Getting started in bioinformatics can feel overwhelming. Several bioinformaticians at 10x Genomics started at the bench and have added bioinformatics to our scientific tool kits as we progressed through our training and careers. Just as lab tools like western blotting and PCR can be used to answer scientific questions, bioinformatics software tools also help us to answer scientific questions. The level of expertise in the bioinformatics tools themselves is up to the user, depending what they need out of them. We empathize greatly with everyone who is picking up this new skill. Below you will find some tips and tricks that have helped us on this journey.
1. Don’t hesitate to run commands to see what will happen.
When starting at the command line it is common to be afraid of failed runs. This is understandable since a failed run at the bench means a loss of precious samples and reagents. In a computational environment there is less need to worry because a failed run loses you some time and some compute resources, but your data remains to be usable over and over again. Our advice is to, generally, try things and experiment with commands and scripts. It is OK to get errors! As long as you keep a copy of your original data you can always start over. This is one of the great things about bioinformatics. You can always fix typos and re-run. Additionally, there is likely something to be learned.
However, please be careful of the
rm command. There are important exceptions to not hesitate running commands to see what will happen. The commands rm <file>, to delete a file, or
rm -r to delete a directory, cannot be undone. If you will be working with raw data or in a shared space where others also have data stored, make sure to have a backup copy available in another location in case something happens to the disk where you are working. With other peoples’ files, usually you do not have permission to delete or overwrite their files, and vice versa.
Otherwise, you should not be afraid to try commands. If you are not sure where to start with a software tool, running the command with
--help is a good place to start.
2. Set up an electronic notebook to keep track of your notes.
See example of an electronic lab notebook by Carl Boettiger. Just like you would document your experiments and observations in a written lab notebook, computational analyses should also be documented in an electronic notebook with commands tried and errors encountered. We recommend avoiding using word processing programs to keep notes for bioinformatics because there are hidden characters that can end up being copied over to the command line and cause errors.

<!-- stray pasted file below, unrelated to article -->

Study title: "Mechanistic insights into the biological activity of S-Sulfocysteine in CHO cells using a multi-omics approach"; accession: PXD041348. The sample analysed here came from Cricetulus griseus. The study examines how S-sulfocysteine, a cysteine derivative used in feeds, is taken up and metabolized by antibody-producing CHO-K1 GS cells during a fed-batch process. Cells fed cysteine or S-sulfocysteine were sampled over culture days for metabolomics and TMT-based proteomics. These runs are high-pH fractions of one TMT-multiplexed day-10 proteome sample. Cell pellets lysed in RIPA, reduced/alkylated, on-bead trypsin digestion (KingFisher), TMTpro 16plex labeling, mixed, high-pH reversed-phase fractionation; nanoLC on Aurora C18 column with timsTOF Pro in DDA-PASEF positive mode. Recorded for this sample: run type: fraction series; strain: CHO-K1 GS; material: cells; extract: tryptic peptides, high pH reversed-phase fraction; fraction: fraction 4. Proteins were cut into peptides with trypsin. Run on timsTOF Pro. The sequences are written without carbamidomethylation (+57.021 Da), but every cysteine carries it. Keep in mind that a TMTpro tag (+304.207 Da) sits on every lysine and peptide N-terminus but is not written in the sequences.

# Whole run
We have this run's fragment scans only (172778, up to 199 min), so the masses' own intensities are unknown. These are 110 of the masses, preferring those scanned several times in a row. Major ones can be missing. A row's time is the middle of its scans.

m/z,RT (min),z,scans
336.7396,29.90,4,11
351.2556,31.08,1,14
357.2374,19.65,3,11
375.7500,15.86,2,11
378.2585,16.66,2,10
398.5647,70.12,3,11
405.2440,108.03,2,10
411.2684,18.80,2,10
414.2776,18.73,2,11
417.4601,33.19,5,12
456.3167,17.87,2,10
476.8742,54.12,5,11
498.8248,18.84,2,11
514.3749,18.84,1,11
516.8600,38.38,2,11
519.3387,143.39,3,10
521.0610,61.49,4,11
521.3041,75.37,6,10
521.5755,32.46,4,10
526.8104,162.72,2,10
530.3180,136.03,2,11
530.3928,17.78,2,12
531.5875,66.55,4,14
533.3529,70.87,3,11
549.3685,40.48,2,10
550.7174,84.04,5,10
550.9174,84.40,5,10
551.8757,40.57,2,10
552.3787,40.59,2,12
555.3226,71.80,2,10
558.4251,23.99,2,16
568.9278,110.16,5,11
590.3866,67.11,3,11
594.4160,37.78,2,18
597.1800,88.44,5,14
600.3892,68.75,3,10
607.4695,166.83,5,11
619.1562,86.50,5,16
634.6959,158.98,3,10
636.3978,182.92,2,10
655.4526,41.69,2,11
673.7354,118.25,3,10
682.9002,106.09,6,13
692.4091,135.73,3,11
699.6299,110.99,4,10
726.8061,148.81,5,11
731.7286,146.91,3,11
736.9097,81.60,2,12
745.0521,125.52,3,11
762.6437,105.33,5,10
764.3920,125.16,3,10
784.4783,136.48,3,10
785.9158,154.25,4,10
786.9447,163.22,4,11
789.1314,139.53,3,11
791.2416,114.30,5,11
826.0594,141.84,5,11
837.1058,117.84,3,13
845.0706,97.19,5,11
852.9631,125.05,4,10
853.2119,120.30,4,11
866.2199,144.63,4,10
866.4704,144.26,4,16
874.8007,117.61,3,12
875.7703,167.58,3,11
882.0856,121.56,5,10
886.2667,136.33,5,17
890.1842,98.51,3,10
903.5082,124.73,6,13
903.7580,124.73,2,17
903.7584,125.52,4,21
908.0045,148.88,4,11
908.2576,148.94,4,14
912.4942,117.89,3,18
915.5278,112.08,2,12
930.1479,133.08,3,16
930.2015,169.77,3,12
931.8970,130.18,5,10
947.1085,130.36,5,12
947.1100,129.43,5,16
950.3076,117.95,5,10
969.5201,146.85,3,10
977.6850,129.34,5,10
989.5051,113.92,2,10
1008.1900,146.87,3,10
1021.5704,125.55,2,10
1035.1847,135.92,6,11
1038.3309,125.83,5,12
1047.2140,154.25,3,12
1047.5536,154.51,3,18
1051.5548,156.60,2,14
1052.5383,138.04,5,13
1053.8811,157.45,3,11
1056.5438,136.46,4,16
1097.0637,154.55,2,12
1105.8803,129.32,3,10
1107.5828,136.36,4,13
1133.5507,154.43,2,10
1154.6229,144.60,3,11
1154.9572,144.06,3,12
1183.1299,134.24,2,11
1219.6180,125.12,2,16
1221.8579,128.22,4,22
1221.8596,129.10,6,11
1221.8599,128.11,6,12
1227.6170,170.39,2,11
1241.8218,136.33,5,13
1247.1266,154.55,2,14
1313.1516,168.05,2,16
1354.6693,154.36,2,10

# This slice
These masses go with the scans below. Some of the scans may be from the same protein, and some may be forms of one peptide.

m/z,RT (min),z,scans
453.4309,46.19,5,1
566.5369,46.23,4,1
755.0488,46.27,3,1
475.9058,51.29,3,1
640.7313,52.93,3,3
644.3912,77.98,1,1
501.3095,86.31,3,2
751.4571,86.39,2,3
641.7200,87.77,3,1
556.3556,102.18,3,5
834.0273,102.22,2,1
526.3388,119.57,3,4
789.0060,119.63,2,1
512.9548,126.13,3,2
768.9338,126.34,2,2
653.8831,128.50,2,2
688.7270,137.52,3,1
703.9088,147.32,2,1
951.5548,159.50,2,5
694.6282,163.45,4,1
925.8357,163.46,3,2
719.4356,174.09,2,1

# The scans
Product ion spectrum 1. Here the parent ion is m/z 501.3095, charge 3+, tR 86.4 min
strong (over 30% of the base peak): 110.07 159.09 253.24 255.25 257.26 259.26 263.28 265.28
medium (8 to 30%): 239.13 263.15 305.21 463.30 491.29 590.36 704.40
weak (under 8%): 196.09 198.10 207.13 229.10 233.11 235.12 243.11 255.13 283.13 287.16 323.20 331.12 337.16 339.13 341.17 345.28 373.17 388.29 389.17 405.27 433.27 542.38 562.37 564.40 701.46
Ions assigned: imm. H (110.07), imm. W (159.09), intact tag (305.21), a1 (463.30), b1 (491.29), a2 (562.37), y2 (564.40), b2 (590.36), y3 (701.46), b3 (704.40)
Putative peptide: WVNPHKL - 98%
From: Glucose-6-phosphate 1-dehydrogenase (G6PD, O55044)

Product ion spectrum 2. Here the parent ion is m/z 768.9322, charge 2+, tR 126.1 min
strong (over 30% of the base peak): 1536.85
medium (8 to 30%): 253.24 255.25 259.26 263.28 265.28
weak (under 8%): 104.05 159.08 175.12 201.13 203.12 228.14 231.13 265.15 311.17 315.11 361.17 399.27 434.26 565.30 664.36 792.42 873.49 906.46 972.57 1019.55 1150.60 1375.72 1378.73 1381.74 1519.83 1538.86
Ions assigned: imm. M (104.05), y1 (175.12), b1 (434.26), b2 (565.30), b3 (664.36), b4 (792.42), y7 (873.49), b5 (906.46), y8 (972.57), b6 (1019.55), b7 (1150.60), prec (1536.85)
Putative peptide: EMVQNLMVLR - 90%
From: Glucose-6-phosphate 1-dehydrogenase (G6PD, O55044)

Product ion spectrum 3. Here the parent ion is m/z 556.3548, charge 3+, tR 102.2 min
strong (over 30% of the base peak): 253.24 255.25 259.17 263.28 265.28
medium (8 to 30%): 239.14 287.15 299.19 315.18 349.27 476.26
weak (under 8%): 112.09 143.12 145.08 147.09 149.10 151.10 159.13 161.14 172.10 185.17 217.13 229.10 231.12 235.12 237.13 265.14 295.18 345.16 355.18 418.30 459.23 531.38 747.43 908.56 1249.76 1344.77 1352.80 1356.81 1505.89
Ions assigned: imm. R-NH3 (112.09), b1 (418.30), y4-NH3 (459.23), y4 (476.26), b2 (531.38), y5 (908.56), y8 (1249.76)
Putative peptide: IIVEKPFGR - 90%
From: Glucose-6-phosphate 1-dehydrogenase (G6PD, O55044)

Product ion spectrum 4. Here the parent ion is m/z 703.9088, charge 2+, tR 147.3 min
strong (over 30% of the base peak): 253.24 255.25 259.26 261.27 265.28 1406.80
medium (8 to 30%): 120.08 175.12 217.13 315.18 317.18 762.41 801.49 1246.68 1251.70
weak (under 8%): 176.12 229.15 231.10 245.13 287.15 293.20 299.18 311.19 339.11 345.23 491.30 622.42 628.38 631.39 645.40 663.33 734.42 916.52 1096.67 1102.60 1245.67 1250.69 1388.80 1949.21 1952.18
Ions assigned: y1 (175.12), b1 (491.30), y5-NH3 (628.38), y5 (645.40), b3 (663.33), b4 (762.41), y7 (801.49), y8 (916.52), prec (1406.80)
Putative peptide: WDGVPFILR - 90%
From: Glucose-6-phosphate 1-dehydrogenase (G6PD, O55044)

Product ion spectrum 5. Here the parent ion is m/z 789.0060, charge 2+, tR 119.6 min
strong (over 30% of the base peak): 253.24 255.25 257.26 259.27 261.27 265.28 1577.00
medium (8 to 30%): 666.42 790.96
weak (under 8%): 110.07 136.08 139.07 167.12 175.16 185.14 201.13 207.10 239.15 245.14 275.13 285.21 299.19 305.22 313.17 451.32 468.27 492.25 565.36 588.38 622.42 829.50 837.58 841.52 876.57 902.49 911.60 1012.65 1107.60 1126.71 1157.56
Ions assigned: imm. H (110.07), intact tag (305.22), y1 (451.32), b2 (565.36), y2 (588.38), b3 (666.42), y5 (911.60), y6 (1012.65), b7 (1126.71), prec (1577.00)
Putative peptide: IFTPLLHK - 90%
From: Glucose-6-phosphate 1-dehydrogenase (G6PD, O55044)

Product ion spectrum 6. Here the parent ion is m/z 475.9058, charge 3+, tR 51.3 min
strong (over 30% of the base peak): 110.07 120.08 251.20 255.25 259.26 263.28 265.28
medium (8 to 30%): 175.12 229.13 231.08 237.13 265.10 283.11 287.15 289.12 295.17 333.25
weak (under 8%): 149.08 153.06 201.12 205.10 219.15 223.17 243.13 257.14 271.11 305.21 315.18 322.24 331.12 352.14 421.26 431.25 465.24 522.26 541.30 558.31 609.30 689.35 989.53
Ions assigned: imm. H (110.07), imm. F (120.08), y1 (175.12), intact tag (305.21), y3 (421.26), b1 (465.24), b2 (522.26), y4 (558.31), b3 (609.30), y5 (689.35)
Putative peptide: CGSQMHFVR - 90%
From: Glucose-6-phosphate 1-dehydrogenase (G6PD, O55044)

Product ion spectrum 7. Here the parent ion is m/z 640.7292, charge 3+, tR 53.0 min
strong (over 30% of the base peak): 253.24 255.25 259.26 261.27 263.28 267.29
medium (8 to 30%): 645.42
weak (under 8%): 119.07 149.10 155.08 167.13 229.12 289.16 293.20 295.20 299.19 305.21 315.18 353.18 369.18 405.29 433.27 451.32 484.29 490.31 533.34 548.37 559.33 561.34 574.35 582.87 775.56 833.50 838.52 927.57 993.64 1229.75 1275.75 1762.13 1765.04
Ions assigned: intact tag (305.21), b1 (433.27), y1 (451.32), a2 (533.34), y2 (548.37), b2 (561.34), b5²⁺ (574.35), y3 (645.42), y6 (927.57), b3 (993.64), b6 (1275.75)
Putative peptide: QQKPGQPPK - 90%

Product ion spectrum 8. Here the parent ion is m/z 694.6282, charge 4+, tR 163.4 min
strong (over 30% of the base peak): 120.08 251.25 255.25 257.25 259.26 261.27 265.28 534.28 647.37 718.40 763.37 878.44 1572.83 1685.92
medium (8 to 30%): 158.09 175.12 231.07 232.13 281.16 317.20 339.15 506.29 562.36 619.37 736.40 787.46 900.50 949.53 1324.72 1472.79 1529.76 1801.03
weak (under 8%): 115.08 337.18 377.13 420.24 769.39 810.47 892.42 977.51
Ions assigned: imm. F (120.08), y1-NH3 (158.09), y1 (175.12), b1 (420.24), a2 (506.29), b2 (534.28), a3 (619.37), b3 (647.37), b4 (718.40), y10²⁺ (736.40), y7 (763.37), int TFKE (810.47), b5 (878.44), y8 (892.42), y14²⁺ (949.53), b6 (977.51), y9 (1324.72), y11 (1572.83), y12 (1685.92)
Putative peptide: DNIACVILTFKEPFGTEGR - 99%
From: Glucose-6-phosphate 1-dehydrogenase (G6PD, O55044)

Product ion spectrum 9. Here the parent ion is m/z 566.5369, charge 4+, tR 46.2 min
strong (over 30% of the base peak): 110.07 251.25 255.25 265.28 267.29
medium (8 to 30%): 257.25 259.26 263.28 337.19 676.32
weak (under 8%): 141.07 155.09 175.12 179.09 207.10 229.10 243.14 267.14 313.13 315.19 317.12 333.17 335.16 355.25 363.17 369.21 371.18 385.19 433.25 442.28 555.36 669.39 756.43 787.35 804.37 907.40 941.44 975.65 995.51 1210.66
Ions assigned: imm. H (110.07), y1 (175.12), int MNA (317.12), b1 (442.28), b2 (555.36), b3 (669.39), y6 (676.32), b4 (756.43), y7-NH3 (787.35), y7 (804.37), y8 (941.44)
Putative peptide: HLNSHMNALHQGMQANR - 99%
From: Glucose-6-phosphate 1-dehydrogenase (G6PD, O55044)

3. Be critical.
Sanity check your data. Set up experiments just like you would in the lab to evaluate your results. Getting code or a command running is just the first step. Getting it running does not mean it is running correctly. Always carefully evaluate the results you get and ask questions of your data. Did what you expect to happen actually happen? Do the results make sense biologically? Sometimes it might make sense to try changing the computational parameters to see how this impacts the results and then assess those results to determine if they make biological sense.
4. Search the internet for error messages.
Chances are, if you run into an error, someone else has also seen it and written about it somewhere. Searching the internet for the error message may lead you to message boards or other resources with suggestions for overcoming the error.
5. Post questions on public forums.
Places like StackOverflow and GitHub’s issue tracking on specific open source software packages are great for finding helpful answers to problems if you cannot find relevant information elsewhere. Don’t be afraid to post on public forums. This is also a great way to interact with the authors of open source software tools and could potentially lead to future collaborations.
6. Learn to use a text editor.